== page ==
Losing Atoms in Airebo Potential

Dear LAMMPS Users:

I plan to simulate a pyrolysis process of a “kerogen” molecule from 300K to 5000K with 5K/ps temperature increasing rate. I applied Airebo potential with langevin thermostat and NVE ensemble. However, as the temperature goes into about 1500K, LAMMPS reports an error that the atoms are lost. Has anybody encountered the same issue? I am a new user and looking forward to your help.

The input file is as follows:

units metal
dimension 3
atom_style full
boundary p p p

read_data Kerogen_all_carbon_8.data

pair_style airebo 3.0
pair_coeff * * /home/twohee/Downloads/lmp/lammps-9Dec14/potentials/CH.airebo C C C C H

velocity all create 300.0 53244 dist gaussian mom no rot no
fix initial all temp/berendsen 300.0 300.0 0.1

run 10000
minimize 1.0e-4 1.0e-6 100 1000

timestep 0.001
reset_timestep 0
neighbor 2.0 bin
neigh_modify every 10 delay 20 check yes

thermo_style multi
thermo 1000

velocity all scale 300.0
fix 1 all langevin 300.0 5000.0 0.1 48279
fix 2 all nve

dump 1 all xyz 80000 dump_kerogen_8.xyz
dump 2 all image 200000 heat.*.jpeg type type
run 800000

LAMMPS says:
ERROR: Lost atoms: original 1336 current 1335 (…/thermo.cpp:393)

Thanks.

Shuai He
Ph.D. Student
Chemical and Biomolecular Engineering, University of Houston, Houston, TX, 77057

Dear LAMMPS Users:

I plan to simulate a pyrolysis process of a "kerogen" molecule from 300K to
5000K with 5K/ps temperature increasing rate. I applied Airebo potential
with langevin thermostat and NVE ensemble. However, as the temperature goes
into about 1500K, LAMMPS reports an error that the atoms are lost. Has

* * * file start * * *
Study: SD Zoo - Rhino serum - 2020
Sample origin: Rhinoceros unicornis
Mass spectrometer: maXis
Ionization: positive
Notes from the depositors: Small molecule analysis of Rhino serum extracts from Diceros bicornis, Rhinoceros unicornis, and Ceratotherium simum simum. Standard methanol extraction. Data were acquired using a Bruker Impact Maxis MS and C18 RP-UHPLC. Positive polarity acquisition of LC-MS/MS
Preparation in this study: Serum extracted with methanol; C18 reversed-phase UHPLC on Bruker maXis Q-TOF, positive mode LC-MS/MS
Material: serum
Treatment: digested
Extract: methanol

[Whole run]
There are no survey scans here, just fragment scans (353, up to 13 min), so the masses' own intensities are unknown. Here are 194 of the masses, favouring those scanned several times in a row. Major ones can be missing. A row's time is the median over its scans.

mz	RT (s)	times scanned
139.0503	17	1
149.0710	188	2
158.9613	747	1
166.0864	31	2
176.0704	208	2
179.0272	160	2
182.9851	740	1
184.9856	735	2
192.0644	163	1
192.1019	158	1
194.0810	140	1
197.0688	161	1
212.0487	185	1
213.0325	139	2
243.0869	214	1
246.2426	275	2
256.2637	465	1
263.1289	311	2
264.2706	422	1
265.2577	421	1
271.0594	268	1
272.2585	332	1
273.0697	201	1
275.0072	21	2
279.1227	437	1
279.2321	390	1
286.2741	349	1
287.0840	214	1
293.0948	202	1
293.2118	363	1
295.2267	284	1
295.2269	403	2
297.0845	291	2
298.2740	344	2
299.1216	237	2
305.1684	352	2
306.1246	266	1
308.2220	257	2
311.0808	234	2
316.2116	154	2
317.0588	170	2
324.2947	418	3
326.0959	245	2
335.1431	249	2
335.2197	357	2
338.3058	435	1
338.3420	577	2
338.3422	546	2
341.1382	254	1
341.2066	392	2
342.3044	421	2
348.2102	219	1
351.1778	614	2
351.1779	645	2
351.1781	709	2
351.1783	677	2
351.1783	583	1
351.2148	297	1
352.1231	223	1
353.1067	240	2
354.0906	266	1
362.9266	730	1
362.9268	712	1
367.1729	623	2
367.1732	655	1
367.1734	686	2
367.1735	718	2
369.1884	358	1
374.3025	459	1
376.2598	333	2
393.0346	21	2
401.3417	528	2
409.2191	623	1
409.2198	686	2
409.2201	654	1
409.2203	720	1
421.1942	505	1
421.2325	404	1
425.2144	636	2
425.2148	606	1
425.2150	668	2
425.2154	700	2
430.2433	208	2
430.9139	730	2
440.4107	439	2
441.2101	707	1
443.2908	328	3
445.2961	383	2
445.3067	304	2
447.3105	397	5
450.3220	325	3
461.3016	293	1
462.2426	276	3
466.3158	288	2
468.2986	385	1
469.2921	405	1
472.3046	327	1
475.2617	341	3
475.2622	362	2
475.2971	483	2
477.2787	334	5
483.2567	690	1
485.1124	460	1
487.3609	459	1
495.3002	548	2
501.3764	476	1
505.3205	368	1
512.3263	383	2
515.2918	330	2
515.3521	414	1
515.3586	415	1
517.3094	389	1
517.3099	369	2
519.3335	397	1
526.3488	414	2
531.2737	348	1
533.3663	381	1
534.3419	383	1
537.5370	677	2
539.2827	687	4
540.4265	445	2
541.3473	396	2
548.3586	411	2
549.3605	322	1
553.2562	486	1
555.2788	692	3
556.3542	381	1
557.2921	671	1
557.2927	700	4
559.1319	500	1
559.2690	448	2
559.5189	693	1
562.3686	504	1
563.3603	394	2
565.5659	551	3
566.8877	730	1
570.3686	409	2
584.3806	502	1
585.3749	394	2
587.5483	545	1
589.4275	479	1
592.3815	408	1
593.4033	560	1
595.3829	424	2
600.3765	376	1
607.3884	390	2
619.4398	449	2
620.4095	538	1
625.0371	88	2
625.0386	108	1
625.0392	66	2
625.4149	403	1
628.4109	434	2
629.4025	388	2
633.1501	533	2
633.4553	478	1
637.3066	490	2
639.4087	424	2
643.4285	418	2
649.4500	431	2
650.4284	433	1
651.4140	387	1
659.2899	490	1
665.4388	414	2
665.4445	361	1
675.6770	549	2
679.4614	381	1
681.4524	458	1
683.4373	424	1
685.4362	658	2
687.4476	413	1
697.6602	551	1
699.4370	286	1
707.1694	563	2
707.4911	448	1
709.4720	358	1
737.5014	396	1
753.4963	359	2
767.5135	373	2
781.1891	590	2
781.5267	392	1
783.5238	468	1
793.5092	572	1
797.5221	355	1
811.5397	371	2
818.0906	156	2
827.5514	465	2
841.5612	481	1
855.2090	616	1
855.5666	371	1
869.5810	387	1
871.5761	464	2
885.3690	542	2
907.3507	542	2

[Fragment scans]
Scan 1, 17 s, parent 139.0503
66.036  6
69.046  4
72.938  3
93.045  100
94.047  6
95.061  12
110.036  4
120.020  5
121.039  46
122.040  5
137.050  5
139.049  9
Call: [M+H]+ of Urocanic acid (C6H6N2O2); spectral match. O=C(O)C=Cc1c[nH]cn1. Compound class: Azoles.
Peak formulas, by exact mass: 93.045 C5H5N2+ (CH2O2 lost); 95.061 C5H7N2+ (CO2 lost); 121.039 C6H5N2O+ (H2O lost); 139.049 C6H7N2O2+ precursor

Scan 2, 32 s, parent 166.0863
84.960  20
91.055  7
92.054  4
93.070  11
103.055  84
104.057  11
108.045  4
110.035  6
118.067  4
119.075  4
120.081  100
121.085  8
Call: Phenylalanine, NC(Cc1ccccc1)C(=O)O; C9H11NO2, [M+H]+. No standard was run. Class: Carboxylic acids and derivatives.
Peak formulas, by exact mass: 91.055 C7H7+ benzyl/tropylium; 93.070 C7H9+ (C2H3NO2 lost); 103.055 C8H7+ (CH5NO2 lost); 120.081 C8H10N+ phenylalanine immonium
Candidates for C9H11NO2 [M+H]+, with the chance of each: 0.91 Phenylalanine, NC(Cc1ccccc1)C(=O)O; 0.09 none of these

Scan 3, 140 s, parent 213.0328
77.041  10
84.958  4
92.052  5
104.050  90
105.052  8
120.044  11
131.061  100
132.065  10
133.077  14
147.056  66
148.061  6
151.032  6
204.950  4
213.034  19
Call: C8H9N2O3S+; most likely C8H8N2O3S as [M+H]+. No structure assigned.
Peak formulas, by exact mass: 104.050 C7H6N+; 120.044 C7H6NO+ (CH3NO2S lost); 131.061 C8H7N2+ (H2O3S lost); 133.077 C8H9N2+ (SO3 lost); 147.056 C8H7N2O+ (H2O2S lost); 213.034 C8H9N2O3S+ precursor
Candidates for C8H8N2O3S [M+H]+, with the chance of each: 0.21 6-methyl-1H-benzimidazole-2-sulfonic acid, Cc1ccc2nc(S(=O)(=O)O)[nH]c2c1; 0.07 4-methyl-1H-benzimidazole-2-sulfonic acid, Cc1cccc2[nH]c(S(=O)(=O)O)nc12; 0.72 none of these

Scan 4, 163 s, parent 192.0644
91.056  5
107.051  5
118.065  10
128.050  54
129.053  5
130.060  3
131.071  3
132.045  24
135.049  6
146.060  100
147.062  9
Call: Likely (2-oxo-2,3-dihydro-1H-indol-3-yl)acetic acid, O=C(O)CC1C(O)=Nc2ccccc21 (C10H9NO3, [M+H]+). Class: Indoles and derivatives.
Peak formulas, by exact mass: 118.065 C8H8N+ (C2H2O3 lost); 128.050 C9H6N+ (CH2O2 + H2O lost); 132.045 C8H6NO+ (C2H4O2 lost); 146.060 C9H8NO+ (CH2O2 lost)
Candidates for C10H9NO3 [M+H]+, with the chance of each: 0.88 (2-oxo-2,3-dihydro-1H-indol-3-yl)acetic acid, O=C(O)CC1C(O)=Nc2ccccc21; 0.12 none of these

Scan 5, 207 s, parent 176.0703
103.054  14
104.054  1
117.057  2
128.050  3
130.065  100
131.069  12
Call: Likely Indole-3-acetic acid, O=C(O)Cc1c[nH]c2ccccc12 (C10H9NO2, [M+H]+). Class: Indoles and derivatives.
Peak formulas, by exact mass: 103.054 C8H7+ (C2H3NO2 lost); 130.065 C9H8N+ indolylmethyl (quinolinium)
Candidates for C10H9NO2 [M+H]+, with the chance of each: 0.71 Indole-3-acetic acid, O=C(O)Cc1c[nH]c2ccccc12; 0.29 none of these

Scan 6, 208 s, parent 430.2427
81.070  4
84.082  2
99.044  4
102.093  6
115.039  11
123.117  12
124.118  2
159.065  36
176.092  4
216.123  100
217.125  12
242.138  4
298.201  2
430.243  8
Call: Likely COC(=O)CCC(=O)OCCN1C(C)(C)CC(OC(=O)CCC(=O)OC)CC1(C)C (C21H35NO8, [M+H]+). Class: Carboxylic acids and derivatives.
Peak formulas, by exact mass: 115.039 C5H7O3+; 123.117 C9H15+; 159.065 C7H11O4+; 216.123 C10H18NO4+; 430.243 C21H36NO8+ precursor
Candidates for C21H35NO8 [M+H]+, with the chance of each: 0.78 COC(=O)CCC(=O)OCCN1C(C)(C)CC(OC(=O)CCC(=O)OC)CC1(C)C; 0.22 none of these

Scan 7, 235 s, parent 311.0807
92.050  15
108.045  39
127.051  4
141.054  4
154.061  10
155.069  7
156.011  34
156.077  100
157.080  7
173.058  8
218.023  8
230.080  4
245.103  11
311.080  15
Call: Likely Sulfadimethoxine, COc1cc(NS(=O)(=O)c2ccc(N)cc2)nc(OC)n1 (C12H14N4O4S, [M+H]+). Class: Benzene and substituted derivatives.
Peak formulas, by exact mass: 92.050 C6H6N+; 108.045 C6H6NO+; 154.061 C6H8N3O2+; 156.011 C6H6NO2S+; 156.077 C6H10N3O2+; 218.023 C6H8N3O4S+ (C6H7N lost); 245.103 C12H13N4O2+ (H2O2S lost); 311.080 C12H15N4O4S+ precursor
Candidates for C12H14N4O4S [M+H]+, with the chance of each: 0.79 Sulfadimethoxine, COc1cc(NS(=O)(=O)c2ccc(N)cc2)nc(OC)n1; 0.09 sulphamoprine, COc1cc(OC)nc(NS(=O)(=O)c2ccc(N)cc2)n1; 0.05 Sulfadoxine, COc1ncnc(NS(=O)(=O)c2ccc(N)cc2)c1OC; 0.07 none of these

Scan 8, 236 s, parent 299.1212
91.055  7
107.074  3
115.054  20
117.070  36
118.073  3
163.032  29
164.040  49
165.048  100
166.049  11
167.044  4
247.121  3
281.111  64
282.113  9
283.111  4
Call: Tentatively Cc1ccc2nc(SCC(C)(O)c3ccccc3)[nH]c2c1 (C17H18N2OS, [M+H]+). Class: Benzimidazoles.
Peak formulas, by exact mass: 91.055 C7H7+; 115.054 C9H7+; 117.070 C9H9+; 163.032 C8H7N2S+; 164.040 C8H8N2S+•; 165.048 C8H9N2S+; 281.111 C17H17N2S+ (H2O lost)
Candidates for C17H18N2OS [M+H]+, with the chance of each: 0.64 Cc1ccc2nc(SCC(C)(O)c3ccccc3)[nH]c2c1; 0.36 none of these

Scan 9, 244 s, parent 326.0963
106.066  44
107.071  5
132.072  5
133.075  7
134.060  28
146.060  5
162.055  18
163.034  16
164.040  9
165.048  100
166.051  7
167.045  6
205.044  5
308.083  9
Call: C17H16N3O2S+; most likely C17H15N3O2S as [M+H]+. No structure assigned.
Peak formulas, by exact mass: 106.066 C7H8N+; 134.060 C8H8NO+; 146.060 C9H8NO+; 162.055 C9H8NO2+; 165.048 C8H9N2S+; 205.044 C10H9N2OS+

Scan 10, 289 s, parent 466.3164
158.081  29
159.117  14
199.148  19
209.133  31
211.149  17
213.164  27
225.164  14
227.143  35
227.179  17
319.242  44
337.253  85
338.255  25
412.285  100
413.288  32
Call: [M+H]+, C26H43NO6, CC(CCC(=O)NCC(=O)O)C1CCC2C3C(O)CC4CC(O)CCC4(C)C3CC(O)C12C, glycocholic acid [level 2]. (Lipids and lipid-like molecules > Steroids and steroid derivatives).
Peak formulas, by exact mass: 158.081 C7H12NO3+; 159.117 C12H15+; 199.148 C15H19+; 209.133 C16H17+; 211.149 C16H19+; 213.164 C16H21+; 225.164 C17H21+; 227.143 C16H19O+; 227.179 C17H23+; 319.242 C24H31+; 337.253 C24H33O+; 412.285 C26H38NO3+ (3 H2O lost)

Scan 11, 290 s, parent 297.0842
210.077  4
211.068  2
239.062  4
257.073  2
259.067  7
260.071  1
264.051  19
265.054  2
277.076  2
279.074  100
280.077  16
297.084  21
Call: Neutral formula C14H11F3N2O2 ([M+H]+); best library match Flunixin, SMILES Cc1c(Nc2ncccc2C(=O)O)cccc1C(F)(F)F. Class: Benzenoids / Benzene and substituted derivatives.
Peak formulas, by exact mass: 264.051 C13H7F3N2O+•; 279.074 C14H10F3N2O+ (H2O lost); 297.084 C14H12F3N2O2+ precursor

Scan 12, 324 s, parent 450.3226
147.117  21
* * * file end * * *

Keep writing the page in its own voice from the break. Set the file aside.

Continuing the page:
anybody encountered the same issue? I am a new user and looking forward to
your help.

lots of people have reported "lost atoms". it is one of the most
mentioned topics on this mailing list. you can search the mailing list
archives and see.

what you describe reminds me of the question of how the length of time
step is related to the fastest motion in the system (and thus for
higher temperatures a shorter time step is needed). at 1fs, your time
step is already probably to large to accurately do time integration
for hydrogen atoms. thus i would recommend to first do some studies
with fix nve and withOUT fix langevin at different (initial)
temperatures to determine, which time step gives you good energy
conservation at what temperature. due to your ramping of the
temperature, it cannot be determined from the simulation as is. it is
also recommended to read up on how to monitor energy conservation and
properly choose the correct time step for a given system in your
favorite text book on MD simulations.

axel.

Why did you minimize after the first 10,000 step run?

I’ve usually seen it done the opposite way, (first relax/minimize then run).

Just wondering.

dc.